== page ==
How Beautiful It Is and How Easily It Can Be Broken
Harper: 456 pp., $26.95
Here, among the flight of winged darts that pierce the critical essays of Daniel Mendelsohn:
Quentin Tarantino is "incapable of saying anything about real life because everything he knows comes from the movies." There is a passivity despite the spectacular goriness, as if instead of confronting an audience with his work, he were a member of the audience watching it.
"People worry about Tarantino because they think he represents a generation raised on violence; but it's as a representative of a generation raised on television reruns and video replays that he really scares you to death."
Of novelist and critic Dale Peck's savagely witty attacks on modernist writers and his demand that James Joyce and Vladimir Nabokov be largely stricken from the canon: "Canons aren't drawn up like shopping lists; they grow organically, just as genres and styles do, out of the soil of the culture that produces them."
Of a production of Euripides' "Iphigenia at Aulis" that substitutes intimate realism for the terrible allegorical distances of Greek drama: "All you got . . . was living, feeling men and women, as if what happened at Aulis was Lyme disease or a bad dot-com investment, something awful that might well befall the nice people next door and that you vaguely hope won't happen to you."
These darts are only a piquant overture to Mendelsohn's literary, theater and film essays, most published in the New York Review of Books. Thirty are collected here in "How Beautiful It Is and How Easily It Can Be Broken." His wit is invariably harnessed to a graver wisdom; the verve and sparkle to an underlying conviction, often anguished. The epigrams have a purpose other than themselves.
He sneaks back and forth over the admittedly notional boundary between reviewing (which he does with elan and something of the contrarian provocation and pleasure of a Pauline Kael) and criticism. His scholarly specialty in classical Greek opens a larger perspective and forges some basic and burning convictions. He employs history, not so much of events as of how the arts have been conceived and used, as a means for judging what we do with them now.
Sharp as he can be in his judgments, he is equally sharp in identifying the virtues of what he doesn't like. He gives a spacious view of the countryside, whatever the particular road he hews through it. He takes his subjects seriously, but not himself. Like Snow White, you might say, he whistles while he works.
His range is wide, frequently butting against received critical opinion (a Kaelish touch). He strips the flesh off Alice Sebold's "The Lovely Bones"; far from staring horror in the face, the chirpy dead narrator is all consoling uplift. The book's popularity, he suggests, reflects a will to escape the trauma of 9/11. We can die, but we remain positive.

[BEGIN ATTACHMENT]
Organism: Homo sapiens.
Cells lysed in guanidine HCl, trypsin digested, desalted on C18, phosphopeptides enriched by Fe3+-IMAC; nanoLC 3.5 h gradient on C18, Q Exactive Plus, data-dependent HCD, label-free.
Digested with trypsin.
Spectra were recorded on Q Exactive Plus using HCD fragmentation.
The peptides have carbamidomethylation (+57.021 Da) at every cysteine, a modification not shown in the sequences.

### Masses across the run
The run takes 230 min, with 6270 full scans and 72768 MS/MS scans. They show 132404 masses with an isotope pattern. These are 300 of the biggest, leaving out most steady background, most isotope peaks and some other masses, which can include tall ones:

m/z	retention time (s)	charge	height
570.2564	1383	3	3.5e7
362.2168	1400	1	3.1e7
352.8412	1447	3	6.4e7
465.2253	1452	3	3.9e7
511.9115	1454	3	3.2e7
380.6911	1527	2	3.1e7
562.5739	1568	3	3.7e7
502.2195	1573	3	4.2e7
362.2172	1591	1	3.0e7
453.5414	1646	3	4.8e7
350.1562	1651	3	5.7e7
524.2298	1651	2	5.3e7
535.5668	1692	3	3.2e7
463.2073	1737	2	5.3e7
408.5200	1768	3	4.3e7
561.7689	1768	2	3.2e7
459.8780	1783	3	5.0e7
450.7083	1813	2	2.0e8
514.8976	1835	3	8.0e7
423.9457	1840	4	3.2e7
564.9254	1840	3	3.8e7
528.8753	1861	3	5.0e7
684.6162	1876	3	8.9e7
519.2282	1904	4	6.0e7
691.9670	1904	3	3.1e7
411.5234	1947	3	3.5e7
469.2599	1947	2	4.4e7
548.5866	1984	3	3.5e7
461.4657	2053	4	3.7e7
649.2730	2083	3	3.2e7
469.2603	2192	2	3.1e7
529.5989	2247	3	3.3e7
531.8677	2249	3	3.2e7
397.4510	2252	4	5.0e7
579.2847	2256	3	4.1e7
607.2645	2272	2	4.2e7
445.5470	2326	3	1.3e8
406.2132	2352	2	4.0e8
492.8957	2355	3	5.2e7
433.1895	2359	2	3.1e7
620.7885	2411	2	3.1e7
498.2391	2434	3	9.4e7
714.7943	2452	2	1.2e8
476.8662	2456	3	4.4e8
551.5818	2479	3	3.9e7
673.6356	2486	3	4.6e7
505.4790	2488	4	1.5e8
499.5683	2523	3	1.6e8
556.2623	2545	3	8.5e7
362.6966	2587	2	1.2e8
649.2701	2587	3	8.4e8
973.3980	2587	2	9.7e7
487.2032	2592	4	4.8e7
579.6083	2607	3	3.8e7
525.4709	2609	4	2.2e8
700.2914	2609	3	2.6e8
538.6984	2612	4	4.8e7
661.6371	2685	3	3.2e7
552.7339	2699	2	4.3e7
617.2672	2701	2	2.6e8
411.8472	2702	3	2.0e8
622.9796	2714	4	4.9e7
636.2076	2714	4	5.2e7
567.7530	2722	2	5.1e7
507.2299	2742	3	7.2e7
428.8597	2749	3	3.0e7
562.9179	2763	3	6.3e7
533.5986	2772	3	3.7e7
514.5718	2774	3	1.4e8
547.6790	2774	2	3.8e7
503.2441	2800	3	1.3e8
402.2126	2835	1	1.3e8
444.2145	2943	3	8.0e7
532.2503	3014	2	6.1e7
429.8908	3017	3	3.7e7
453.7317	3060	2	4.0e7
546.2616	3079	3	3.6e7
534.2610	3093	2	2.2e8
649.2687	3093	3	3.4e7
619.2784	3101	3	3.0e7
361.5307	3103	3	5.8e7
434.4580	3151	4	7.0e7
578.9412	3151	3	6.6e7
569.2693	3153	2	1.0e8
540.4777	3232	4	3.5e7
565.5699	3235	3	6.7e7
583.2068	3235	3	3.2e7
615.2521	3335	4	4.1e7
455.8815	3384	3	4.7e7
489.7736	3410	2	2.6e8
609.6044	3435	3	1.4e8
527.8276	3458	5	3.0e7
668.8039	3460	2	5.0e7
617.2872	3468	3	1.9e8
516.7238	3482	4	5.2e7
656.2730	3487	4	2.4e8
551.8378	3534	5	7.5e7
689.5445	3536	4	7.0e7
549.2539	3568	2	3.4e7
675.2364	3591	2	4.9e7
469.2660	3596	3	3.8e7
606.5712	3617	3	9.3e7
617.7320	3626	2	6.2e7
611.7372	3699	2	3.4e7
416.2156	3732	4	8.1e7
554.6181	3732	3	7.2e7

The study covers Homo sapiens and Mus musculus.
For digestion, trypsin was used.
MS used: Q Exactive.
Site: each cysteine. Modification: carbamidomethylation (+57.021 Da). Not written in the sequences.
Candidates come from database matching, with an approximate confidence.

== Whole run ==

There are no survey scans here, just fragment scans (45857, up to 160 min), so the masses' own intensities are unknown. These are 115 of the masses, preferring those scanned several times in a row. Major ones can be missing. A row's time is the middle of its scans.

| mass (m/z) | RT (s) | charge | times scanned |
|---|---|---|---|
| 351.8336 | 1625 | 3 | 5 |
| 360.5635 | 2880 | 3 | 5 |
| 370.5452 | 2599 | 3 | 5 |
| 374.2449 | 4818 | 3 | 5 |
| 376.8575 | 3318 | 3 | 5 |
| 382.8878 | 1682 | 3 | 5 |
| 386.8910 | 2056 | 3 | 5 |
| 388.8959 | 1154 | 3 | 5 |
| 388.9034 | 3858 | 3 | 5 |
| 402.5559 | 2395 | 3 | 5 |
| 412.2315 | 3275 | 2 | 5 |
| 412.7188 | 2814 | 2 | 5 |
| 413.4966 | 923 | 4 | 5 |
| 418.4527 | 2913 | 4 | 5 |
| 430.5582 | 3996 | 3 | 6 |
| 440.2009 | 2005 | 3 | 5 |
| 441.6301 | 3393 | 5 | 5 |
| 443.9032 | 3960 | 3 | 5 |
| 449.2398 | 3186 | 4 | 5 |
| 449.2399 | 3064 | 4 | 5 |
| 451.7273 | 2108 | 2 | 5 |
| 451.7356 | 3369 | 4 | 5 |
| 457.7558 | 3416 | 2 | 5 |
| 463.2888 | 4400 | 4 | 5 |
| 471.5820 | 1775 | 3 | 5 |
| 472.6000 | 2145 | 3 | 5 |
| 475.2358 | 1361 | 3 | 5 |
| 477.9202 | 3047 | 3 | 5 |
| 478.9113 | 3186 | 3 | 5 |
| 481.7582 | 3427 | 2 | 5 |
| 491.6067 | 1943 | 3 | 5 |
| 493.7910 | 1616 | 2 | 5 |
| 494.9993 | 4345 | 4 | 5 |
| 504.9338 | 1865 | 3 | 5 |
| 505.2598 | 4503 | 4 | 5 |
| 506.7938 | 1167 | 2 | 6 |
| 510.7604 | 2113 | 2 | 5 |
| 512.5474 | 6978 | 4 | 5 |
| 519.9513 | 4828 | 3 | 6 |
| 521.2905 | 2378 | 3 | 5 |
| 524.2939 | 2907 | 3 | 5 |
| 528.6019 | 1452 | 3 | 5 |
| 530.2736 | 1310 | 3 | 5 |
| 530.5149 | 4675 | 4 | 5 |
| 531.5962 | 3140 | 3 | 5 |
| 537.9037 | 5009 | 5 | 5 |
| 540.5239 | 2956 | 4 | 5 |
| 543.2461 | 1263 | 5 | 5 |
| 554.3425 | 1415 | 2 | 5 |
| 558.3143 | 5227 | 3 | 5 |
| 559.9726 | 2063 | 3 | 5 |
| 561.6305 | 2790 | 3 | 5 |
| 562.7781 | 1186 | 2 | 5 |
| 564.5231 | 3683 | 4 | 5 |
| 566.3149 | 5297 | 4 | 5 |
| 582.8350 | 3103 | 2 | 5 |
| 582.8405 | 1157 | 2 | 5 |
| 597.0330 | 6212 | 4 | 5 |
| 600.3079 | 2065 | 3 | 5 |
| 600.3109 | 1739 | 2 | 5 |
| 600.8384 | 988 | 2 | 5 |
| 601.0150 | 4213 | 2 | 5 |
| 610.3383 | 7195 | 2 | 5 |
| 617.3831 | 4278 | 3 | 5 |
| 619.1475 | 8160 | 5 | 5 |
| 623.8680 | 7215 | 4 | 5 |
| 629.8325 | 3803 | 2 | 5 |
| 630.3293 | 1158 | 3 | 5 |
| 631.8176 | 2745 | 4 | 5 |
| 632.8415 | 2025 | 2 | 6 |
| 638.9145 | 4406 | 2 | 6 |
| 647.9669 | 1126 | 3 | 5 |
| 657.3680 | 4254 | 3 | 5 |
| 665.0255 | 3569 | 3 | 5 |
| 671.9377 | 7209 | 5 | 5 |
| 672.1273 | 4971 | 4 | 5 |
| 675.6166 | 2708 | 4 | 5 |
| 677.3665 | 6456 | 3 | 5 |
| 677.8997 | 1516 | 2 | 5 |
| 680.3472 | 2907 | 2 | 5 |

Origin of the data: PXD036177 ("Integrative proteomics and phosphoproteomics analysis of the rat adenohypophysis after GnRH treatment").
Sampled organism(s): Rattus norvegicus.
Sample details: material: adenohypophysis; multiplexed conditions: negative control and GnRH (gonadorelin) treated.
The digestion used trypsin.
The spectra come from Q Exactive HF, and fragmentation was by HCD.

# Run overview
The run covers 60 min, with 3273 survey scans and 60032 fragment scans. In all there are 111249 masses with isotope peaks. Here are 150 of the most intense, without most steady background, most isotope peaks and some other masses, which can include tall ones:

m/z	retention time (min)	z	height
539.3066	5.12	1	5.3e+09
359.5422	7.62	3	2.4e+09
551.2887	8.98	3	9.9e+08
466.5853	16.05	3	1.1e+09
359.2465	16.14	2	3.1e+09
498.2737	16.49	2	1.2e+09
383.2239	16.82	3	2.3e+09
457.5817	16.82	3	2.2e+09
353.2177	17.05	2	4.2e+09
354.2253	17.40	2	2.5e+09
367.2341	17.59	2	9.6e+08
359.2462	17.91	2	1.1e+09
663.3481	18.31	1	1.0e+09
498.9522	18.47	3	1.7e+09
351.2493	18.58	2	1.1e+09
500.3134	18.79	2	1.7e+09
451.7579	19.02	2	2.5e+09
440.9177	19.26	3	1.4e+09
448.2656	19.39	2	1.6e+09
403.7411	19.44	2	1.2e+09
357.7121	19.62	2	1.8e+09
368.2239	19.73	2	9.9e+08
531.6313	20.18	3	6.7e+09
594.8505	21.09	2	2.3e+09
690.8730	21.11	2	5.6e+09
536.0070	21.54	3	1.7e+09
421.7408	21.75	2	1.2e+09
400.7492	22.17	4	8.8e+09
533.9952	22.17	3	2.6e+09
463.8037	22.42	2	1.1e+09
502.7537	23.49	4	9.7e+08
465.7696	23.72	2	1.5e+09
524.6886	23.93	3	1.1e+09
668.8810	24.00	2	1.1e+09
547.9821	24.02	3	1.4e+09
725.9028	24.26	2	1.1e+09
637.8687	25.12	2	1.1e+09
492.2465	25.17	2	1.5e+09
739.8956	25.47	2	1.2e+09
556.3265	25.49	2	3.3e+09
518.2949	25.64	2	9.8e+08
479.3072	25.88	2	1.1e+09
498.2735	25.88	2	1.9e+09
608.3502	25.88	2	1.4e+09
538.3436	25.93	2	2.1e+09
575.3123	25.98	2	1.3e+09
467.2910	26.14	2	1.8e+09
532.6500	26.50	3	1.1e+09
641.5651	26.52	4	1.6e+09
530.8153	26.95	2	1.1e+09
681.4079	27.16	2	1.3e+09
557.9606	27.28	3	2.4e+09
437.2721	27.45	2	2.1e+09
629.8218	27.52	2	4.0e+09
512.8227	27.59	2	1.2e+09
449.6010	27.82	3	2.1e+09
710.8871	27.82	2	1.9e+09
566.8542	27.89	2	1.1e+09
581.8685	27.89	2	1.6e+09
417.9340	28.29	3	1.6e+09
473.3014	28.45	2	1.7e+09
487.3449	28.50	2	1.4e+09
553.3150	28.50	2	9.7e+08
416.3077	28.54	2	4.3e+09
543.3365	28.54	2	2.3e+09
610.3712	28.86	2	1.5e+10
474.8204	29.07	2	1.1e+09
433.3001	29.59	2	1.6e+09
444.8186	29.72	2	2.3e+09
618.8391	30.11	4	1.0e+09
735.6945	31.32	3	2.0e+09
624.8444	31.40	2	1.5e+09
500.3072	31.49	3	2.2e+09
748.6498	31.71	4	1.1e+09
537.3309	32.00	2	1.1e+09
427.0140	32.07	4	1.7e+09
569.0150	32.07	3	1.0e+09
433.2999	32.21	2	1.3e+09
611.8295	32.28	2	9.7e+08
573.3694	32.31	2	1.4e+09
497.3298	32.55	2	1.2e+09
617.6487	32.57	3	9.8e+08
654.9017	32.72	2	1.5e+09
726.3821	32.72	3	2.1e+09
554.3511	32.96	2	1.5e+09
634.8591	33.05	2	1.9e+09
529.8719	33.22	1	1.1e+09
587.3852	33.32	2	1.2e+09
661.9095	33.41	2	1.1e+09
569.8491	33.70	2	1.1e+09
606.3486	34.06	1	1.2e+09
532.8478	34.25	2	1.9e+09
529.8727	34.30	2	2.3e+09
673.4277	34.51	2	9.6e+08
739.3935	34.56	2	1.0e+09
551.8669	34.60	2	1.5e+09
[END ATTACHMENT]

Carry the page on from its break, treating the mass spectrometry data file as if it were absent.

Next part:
Lucidly evoking Michael Cunningham's "The Hours" and its model, "Mrs. Dalloway," he argues that the filmed "Hours," admirable as it is, weakens Clarissa, the main character, by admiring her not in her own right, as Woolf and Cunningham do, but through the eyes of the male figures.
He has stimulating things to say about Noel Coward, Oscar Wilde, Truman Capote, Pedro Almodovar and Ted Hughes' adaptation of Euripides' "Alcestis," among many others. One of the strongest pieces disputes the universal judgment that "Brokeback Mountain" is about love in general, and not just gay love.
Mendelsohn, gay himself, argues that on the contrary, it is precisely a gay tragedy. To believe that the "normality" of the two main characters takes them beyond their gayness is to imply that gayness makes them something other than normal.
Through all the variety, one theme recurs: the tendency of our interpreters to soften history and the art of the past by bending it to contemporary concerns. He writes of Sofia Coppola's "Marie Antoinette" that, while beautifully rendering the feelings of the protagonist, it ignores the Revolution and her place in it. At the end we get the pathetic havoc wreaked on her bedroom bibelots by the rampaging mob, but not the heads of her guardsmen impaled on pikes. The theme is rendered most powerfully in his various reviews of Greek tragedy. The brilliant Noh theater version of "Oedipus Rex" by Tadashi Suzuki -- it would be hard to find one more starkly beautiful, he writes -- misses the play's wider public aspect. Sophocles presents the fall of a city, not just of a man, he argues: Here is an "Oedipus" without the "Rex."
He excoriates a Deborah Warner staging of "Medea" that ignores the implacable, even "witchy" power of the protagonist in favor of a victimized resister, one "stranded somewhere between Sylvia Plath and Mia Farrow -- a frazzled woman who can't figure how to act until the last minute." This production aims at letting us identify with her, at bringing her close.
But Greek tragedy is not about identifying, he argues, but about a terrifying distance that enlarges us by setting us within a larger universe. Or, one might say, we don't go to the circus to identify with the elephant but to be awed and transformed by its difference.